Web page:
According to the new government survey, Indians are becoming fat. Experts are warning that if the problem of rising obesity is not addressed on a war footing, then emergencies may be faced.
Obesity was once considered a problem of Western countries, but in recent years it is spreading in low and middle income countries. Especially in India it is growing rapidly.
Long seen as a country of malnourished and underweight people, India has in the last few years reached the top five countries in terms of obesity.
According to an estimate, 135 million Indians were suffering from the problem of overweight or obesity in 2016. Health experts say that this number is increasing rapidly and the country’s malnourished population is being replaced by overweight people.
According to the National Family Health Survey (NFHS-5), about 23 percent of men and 24 percent of women have a body mass index of 25. Which is 4 percent more than the year 2015-16.
The data also shows that 2.1 percent of children under five years of age were overweight in 2015-16. This number has increased to 3.4 percent in the new survey.
“We are battling obesity disease in India and globally and I fear it will happen if we don’t take care of it soon,” warns Dr. Raveendran Kumran, a Chennai-based surgeon and founder of the Obesity Foundation of India. will become an epidemic.”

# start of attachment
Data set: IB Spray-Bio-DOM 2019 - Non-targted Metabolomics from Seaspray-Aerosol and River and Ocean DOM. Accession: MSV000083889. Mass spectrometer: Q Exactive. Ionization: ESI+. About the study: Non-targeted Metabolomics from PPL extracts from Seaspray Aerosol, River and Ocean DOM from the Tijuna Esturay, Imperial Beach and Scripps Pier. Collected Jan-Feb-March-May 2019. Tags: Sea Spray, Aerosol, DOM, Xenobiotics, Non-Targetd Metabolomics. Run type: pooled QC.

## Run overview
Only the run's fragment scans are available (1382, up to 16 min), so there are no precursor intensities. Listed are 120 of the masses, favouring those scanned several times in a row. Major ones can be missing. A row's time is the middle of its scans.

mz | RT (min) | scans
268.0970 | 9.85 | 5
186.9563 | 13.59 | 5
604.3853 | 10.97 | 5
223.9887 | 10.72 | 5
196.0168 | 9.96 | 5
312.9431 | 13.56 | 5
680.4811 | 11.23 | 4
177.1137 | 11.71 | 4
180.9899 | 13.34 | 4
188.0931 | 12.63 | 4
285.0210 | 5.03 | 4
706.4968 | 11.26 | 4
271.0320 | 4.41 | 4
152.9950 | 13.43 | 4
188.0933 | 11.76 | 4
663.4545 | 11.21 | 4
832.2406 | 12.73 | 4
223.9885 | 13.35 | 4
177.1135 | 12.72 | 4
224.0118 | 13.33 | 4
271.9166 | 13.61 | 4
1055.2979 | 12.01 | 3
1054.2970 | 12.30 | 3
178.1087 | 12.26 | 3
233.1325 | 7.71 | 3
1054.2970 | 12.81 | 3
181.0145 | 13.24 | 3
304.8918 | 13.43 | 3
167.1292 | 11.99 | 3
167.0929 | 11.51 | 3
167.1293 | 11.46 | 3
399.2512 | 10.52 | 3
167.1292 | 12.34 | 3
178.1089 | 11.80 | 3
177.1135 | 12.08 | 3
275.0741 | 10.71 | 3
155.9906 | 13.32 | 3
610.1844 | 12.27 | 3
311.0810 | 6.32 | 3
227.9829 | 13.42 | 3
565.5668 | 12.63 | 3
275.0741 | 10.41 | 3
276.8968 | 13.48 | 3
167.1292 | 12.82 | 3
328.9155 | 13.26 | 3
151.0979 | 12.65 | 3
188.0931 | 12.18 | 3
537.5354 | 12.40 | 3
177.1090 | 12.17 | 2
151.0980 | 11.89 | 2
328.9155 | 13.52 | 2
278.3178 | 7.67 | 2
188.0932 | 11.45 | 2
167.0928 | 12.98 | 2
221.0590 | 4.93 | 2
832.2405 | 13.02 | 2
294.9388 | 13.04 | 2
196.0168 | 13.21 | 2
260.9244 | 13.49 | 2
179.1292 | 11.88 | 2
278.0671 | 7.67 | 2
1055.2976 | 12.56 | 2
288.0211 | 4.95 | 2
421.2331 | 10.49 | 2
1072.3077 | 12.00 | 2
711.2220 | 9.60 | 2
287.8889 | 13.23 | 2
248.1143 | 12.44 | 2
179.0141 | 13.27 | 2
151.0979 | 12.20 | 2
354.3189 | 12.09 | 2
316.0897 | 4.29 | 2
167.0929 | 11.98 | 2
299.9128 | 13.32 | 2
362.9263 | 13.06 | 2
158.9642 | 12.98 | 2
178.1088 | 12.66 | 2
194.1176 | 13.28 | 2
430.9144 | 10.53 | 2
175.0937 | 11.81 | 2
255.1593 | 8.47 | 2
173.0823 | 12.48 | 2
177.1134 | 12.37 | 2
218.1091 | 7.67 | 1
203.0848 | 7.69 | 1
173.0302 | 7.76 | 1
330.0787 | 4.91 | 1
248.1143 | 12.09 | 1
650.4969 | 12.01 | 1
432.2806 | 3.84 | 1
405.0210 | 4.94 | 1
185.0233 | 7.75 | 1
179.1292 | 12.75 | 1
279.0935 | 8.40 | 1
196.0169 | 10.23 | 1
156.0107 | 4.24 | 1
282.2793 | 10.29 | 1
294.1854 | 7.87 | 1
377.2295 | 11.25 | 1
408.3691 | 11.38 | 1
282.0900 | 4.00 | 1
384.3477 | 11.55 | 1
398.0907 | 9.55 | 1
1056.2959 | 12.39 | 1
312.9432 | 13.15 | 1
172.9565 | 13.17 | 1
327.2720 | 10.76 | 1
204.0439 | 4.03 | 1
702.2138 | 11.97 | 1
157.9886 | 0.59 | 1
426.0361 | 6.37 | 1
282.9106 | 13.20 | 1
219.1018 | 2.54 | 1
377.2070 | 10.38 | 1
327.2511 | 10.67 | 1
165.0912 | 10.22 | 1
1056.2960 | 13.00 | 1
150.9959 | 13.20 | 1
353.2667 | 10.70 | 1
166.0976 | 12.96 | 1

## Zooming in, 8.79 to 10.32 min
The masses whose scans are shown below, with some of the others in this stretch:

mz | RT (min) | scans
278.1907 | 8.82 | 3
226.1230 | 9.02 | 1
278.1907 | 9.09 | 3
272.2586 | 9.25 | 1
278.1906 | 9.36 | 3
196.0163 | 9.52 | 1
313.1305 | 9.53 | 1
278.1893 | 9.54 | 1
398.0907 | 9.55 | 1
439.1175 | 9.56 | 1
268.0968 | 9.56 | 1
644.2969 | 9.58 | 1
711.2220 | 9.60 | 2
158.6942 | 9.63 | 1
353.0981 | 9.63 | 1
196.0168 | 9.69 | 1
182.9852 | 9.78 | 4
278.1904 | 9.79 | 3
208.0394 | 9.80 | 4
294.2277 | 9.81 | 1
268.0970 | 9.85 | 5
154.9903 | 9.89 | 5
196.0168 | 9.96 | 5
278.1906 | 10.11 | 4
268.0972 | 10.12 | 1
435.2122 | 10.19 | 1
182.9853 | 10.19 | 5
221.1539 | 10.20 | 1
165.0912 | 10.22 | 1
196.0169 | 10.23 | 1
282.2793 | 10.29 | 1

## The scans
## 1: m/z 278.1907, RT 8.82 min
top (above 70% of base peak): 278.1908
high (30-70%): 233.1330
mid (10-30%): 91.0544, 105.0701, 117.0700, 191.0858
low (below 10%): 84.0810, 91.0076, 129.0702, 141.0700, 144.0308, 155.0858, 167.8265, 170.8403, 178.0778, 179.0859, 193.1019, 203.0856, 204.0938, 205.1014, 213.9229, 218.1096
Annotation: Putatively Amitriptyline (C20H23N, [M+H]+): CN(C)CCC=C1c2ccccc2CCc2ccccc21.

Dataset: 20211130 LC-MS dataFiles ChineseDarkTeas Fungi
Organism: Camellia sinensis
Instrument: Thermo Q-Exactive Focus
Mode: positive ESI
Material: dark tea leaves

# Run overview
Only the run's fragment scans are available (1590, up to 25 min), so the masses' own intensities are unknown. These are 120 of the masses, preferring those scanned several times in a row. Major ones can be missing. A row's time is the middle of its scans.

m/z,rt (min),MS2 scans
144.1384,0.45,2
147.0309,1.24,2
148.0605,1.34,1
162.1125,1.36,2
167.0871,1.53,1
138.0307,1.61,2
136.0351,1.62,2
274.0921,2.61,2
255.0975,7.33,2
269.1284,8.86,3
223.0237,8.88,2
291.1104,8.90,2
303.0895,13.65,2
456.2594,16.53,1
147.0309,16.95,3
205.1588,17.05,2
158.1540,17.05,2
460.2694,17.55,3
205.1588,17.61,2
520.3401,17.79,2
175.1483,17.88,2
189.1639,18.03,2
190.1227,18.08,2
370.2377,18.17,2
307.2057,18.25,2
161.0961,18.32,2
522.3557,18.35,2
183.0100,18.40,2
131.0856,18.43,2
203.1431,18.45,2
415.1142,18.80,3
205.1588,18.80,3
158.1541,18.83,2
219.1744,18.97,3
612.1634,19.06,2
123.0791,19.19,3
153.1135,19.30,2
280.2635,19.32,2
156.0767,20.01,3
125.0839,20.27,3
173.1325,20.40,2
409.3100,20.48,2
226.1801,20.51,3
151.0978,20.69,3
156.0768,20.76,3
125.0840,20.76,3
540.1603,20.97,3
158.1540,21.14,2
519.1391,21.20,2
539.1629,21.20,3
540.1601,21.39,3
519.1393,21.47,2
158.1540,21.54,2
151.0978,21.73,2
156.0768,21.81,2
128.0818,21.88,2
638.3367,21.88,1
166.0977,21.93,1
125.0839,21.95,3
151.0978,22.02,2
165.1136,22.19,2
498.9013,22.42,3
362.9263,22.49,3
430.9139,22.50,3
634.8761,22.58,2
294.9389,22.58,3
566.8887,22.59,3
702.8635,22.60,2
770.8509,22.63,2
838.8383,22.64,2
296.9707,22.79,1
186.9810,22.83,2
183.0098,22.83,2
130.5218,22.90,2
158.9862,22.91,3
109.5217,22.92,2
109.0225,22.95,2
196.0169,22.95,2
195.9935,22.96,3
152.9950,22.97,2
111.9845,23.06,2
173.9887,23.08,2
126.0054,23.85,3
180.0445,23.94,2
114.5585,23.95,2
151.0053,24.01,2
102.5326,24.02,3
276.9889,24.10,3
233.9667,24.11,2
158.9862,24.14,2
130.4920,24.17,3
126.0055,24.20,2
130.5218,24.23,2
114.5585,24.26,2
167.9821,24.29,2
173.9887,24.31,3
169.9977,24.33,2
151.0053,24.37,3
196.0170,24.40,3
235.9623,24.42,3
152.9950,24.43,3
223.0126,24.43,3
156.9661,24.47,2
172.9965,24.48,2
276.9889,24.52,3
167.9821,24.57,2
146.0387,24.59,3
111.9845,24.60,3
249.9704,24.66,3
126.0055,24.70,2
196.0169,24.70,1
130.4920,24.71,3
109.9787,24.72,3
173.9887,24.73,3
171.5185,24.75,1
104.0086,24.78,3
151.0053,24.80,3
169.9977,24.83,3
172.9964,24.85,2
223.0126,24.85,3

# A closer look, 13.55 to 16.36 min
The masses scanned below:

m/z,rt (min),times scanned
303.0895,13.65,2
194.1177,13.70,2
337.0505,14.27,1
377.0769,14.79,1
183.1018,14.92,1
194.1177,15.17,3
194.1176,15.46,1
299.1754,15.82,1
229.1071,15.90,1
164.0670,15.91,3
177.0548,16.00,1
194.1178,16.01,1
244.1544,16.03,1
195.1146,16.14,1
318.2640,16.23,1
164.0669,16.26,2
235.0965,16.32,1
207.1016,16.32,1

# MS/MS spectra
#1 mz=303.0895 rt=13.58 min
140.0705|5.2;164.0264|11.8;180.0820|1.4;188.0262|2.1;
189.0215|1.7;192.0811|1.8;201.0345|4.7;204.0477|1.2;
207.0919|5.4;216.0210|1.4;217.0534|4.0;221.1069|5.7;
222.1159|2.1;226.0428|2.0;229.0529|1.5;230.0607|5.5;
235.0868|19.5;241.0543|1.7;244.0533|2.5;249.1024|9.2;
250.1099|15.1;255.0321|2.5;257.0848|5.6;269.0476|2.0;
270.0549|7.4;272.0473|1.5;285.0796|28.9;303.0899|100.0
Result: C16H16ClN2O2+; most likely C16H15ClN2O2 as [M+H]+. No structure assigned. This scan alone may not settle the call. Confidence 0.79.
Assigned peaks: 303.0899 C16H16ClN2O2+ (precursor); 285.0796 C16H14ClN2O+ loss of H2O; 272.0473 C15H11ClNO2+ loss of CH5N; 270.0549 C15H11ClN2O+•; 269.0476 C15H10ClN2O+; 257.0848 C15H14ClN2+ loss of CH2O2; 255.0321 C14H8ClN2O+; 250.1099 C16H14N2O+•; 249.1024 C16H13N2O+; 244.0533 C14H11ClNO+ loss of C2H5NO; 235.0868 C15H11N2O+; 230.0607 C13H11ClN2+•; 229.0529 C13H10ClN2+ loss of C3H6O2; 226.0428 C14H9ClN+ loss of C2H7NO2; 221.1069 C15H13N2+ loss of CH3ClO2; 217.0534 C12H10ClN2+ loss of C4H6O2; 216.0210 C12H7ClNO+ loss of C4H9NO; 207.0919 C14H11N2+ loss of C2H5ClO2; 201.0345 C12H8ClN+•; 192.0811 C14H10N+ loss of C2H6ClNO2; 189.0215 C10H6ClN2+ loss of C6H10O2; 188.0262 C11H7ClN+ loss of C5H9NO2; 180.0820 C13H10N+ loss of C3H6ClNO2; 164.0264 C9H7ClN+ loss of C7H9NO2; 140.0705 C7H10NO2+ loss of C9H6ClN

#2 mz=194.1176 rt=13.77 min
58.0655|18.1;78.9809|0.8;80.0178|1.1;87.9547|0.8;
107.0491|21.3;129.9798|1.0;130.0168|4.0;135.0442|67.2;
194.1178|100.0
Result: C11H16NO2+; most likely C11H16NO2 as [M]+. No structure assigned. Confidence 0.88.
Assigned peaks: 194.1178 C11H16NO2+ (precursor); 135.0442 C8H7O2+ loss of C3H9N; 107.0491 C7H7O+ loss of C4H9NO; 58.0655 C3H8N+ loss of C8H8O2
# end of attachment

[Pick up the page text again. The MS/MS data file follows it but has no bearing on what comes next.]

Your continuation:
Dr. Kumeran cites the main reason behind this as a sedentary lifestyle and easy access to cheap fatty foods. Due to this, most of the people, especially the people of urban India, have become out of shape.
BMI is the most accepted standard globally for classifying people into normal, overweight, obese and severely obese. In this, the calculation is done keeping in mind the height and weight of a person. According to the World Health Organization, a BMI of 25 or more is considered overweight.
But Dr. Kumeran and several other health experts believe that for the South Asian population, it needs to be adjusted at least two points lower at each stage because we are prone to “central obesity”. This means that fat easily increases on our stomach. Gaining belly fat is more dangerous than gaining weight in any part of the body. From this it can be understood that an Indian with a BMI of 23 will be overweight.
“If you take 23 as the cut-off point for being overweight, I think half of India’s population, certainly the urban population, would be overweight,” says Dr. Kumeran.
According to WHO, too much body fat increases the risk of non-communicable diseases. This includes cases of 13 types of cancer, type-2 diabetes, heart problems and lungs. Last year there were 2.8 million deaths worldwide due to obesity.
Dr. Pradeep Choubey, former president of the International Federation for the Surgery of Obesity and Metabolic Disorders (IFSO), says, “Every 10 kg of excess weight shortens life by three years. Reduces their life by 15 years. We have also seen that the death rate of overweight and obese patients was three times higher during Kovid.